In FIG. 2 jack 12 is shown in perspective to indicate that the housing therefor is constructed form two identical molded plastic halves 12A and 12B. These two halves may be rotated and screwed together by means of a pair of screws 13 to form a complete jack 12. The flexible plastic extension on the end of one half will form one grasping finger 17 while the identical extension on the half 12A forms finger 18. Fingers 17 and 18 have indentations 25 formed in the right angle portion 23 at the end so that in conjunction they form a hole 24 through which the cord portion of the selected patch cord fits. Standard plug 15 or 16 is trapped between the fingers 17 and 18 with the connecting end thereof in a hole 26 in the housing formed by indentations 26A in the plastic halves. Each half of the housing may be better seen with reference to the top and side views shown in FIGS. 3 and 4.

In FIGS. 3 and 4 it may be seen that each half of the housing, in this case half 12A, is formed with a recessed area 31 which forms the interior chamber of the plug when assembled. Holes 28 are provided transverse to the entrance hole 26 to permit the insertion therethrough of screws 13. A half round area 26A is molded in one end to form a hole 26 to accept the standard plug while a half round area 21 is formed in the other end to form a complete hole to accept cord 10. Grasping finger 18 is formed by the extension molded to the half housing which is by its nature fairly springable so that it can be separated sufficiently from grasping finger 17 to allow the insertion of a standard plug. A small annular groove 29 is formed in the half round section 27 so that when the housing is assembled it may be held together not only by the screws 13 but by a small metal ring inserted in groove 29. A pair of circular indentations 33 provide for the mounting of the metal electrically conductive springs inside the housing as shown in FIG. 5.

In FIG. 5 it may be seen that a number of spring metal contacts 50, 51 and 52 are mounted on a plastic block 40 by means of electrical insulators 43 and 44 and a pair of rivets 46 and 47. Rivets 46 and 47 pass through the plastic block in a manner well known to those skilled in the art and are not further described here. The plastic block 40 itself has a pair of cylindrical risers 42 on each side which drop into the recesses 33 in the halves of the housing so as to hold block 40 in the position shown inside housing or jack 12.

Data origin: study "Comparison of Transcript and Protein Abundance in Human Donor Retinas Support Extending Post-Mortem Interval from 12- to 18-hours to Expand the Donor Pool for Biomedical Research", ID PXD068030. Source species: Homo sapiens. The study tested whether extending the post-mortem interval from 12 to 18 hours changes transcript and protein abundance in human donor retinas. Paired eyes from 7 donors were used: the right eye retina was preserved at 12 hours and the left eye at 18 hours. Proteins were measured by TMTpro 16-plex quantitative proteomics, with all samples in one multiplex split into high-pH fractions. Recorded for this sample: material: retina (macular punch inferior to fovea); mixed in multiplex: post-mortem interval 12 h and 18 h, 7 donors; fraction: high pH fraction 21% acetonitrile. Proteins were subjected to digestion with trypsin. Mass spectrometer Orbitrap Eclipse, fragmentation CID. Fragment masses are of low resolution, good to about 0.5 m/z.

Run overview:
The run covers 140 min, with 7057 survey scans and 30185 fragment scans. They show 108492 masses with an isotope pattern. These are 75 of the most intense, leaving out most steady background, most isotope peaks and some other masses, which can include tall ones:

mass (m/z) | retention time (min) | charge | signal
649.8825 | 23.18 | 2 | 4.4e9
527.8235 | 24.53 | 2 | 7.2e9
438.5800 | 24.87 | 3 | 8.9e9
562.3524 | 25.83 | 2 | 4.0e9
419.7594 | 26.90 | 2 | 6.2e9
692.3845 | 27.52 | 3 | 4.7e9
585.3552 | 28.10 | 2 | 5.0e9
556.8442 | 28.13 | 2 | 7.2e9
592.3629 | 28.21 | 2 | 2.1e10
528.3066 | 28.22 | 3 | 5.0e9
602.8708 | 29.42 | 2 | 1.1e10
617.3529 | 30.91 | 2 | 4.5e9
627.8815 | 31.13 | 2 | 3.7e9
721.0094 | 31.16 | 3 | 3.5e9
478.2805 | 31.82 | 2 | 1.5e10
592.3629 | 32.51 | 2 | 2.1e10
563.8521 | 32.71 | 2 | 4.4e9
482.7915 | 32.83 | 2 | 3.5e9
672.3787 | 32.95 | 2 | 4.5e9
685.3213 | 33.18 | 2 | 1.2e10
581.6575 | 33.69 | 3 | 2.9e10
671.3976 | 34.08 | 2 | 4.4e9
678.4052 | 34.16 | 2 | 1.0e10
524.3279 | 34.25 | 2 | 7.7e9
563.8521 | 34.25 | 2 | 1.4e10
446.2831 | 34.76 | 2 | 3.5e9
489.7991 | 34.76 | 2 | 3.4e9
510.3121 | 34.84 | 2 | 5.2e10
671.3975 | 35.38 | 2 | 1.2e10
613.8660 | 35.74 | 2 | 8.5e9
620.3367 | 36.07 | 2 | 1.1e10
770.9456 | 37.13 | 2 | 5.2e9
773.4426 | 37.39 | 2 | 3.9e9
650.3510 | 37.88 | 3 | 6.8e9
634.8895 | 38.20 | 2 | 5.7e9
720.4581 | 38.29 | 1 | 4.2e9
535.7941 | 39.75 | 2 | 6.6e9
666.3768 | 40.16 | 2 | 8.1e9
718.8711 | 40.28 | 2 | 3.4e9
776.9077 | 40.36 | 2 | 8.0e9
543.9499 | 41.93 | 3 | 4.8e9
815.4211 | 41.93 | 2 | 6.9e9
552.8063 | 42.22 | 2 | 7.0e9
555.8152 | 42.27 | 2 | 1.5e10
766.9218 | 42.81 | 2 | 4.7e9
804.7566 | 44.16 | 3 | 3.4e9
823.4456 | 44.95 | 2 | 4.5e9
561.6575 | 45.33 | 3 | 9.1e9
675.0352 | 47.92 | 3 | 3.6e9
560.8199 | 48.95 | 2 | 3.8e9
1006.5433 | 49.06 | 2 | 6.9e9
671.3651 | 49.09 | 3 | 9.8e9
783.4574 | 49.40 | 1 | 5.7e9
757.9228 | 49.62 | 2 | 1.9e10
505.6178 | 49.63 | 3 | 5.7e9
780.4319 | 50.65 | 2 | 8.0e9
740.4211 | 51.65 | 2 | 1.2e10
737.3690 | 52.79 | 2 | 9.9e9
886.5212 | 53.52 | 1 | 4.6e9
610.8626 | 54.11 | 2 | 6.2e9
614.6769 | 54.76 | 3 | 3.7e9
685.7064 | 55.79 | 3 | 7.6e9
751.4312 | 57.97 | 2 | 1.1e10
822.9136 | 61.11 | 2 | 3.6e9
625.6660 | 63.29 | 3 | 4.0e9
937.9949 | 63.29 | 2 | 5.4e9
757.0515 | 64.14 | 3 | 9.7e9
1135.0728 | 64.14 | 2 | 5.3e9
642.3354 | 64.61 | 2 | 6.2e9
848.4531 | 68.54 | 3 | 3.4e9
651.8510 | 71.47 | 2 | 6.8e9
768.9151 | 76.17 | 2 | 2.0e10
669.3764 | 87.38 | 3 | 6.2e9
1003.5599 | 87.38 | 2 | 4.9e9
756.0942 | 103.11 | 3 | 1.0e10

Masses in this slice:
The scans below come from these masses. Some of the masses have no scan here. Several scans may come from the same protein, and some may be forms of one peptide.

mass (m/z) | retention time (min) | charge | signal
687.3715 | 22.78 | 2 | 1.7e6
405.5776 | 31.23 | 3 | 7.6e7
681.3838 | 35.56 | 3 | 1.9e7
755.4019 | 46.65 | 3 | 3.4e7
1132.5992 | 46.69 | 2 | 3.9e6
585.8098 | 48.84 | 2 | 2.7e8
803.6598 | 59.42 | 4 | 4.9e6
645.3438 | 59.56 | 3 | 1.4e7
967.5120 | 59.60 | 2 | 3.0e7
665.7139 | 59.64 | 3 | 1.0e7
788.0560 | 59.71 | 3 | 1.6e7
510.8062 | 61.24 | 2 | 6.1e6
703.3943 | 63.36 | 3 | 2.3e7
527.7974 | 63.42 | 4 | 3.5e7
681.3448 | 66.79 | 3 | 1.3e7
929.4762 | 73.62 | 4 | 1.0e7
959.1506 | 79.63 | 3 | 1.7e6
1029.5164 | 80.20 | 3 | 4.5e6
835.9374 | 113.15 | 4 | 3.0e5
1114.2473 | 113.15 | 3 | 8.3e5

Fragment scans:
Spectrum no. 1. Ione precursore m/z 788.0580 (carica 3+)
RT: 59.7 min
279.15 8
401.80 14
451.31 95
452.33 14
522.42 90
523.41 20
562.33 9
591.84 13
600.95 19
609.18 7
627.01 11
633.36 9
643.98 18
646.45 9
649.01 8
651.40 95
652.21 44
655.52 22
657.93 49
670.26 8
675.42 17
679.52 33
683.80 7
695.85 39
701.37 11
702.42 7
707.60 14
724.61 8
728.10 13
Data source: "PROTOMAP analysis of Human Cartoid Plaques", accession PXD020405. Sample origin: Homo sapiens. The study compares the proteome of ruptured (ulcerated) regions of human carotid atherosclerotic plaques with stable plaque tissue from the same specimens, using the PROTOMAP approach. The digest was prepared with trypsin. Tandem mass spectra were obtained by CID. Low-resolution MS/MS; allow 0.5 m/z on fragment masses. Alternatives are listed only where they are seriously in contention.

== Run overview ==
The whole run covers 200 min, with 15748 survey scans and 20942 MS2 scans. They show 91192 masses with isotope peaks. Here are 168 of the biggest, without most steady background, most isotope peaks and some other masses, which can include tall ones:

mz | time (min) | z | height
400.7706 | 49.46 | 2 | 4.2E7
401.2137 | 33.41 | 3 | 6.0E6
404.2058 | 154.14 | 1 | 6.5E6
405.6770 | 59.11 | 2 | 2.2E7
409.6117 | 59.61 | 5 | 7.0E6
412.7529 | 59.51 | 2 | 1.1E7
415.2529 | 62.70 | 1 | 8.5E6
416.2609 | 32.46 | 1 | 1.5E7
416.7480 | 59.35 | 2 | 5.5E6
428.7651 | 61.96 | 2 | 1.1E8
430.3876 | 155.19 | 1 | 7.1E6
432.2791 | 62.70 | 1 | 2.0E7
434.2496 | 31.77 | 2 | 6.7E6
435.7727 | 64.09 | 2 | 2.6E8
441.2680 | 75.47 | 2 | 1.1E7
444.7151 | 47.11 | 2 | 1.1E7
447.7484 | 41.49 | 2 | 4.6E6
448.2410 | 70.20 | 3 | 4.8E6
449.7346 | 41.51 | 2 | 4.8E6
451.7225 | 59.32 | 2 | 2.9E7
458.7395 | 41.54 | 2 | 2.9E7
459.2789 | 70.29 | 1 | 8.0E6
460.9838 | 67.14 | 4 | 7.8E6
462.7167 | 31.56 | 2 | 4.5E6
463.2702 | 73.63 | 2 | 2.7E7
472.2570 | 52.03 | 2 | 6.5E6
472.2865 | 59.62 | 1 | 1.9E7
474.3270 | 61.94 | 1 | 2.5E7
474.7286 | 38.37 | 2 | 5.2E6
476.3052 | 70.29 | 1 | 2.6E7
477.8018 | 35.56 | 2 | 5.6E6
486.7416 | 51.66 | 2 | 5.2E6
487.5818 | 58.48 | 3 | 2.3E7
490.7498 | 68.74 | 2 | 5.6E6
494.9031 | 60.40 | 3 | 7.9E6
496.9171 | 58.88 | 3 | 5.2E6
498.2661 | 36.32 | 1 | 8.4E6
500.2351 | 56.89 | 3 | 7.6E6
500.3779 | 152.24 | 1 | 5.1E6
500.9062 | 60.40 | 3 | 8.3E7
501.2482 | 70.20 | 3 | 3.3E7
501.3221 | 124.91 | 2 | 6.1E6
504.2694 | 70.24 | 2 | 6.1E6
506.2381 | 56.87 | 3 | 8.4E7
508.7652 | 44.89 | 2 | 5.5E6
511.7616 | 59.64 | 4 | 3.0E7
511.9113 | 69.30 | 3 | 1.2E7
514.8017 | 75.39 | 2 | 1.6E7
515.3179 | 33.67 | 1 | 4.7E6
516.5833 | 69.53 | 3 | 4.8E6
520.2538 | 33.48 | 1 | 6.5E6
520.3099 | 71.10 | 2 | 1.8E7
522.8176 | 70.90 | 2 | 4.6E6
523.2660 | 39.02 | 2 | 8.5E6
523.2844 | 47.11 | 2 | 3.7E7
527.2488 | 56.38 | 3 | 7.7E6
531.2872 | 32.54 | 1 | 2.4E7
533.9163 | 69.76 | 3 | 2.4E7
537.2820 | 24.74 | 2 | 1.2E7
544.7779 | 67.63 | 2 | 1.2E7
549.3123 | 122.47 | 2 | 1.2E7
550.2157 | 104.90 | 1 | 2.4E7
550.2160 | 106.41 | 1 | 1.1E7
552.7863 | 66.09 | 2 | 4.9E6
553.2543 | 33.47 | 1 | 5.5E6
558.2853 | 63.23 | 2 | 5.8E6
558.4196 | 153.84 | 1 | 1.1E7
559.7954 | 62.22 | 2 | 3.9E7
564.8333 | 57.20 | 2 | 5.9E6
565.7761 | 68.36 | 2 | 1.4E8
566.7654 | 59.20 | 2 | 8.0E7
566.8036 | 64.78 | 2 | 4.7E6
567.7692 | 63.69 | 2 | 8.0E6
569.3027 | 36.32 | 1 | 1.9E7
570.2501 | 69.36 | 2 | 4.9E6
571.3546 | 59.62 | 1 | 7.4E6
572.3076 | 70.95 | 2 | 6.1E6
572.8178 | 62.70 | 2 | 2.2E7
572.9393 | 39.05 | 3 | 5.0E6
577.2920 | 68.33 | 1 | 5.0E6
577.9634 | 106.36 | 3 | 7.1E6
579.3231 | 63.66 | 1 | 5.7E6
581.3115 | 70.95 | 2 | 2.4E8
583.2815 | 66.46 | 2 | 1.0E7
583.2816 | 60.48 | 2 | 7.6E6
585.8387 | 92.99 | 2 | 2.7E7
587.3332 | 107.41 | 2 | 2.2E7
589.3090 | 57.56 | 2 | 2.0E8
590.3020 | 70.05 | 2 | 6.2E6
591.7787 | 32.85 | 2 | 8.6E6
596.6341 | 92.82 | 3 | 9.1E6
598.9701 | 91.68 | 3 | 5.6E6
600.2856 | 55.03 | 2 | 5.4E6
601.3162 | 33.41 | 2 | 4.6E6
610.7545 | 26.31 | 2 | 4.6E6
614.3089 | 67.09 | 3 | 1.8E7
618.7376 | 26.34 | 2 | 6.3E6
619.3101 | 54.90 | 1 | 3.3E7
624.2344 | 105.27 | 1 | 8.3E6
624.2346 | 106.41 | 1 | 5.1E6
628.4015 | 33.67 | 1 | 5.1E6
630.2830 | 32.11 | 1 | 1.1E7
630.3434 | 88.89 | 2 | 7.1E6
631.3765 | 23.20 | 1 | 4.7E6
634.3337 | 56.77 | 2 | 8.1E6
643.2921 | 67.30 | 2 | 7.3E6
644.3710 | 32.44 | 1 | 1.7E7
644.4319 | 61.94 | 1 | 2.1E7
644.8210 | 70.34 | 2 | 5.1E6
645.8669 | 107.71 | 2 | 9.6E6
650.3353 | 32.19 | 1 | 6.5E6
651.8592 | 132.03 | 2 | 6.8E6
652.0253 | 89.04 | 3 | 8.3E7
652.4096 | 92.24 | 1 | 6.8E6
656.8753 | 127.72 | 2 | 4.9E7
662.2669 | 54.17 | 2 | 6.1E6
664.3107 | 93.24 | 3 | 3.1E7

Cord 10 is secured through opening 21 by means of a small metal clip 30 which is compressed about the cord 10. Clip 30 includes a pair of tabs 32 and 34 which rest in slots 35 and 36 in the plastic housing. The wires in cord 10 are then connected to spring contacts 50, 51 and 52 which contacts make resilient connections with an inserted plug in a manner well known to those skilled in the art and serve both to retain the plug and complete the circuits.

The springs shown here are a preferred embodiment only and other techniques may be employed to effect a connection with the standard plug.

Turning to FIG. 6, a variation on the present invention is shown wherein each of the grasping fingers is provided with small projections which extend toward and past each other so that the grasping fingers may be easily separated to permit the insertion and withdrawal of the standard plug. Grasping finger 18 is provided with a projection 19 while finger 17 is provided with a projection 19A. By using the thumb and forefinger to press the opposed surfaces 21, the two fingers 17 and 18 can be easily separated. Again other mechanical configurations could be utilized to effect this separation and the embodiment shown is only one possible way of accomplishing this end. Thus, I do not intend to be limited to the invention exactly as shown except as defined by the appended claims.


1. An intermediate patch cord connector for connecting together a first patch cord which has a standard plug on one end and a first needed connector on the other end and a second patch cord which has a standard plug on one end and a second needed connector on the other end, said intermediate patch cord comprising a cord electrically connecting together a pair of standard plug receiving jacks, said jacks including plug retaining means and in which said jacks each comprise a housing adapted to contain electrical contact springs therein connected at one end to said cord and positioned to make resilient contact with a standard plug inserted through a hole in said housing.

2. The apparatus of claim 1 in which said retaining means further comprise springable plug grasping fingers extending from said housing so as to hold a plug in the hole in said housing.

3. The apparatus of claim 2 in which said housing is formed from a pair of identical molded plastic halves each of which is formed to include one of said fingers extending therefrom.

4. The apparatus of claim 3 in which said contact springs are mounted on a block held in position between the two housing halves.

5. The apparatus of claim 4 including projections near the grasping ends of said fingers which extend toward and past each other so as to provide a means for conveniently spreading the fingers to allow a plug to be inserted therebetween.

Referenced Cited
U.S. Patent Documents
762684 June 1904 Case
3284755 November 1966 Mummey et al.
3358262 December 1967 Schumacher
Patent History
Patent number: 3993389
Type: Grant
Filed: Sep 15, 1975
Date of Patent: Nov 23, 1976
Assignee: Magnetic Controls Company (Minneapolis, MN)
Inventor: James C. Deitch (Bloomington, MN)
Primary Examiner: Roy Lake
Assistant Examiner: E. F. Desmond
Attorney: Neil B. Schulte
Application Number: 5/613,432
Current U.S. Class: 339/91R; 339/183
International Classification: H01R 1718;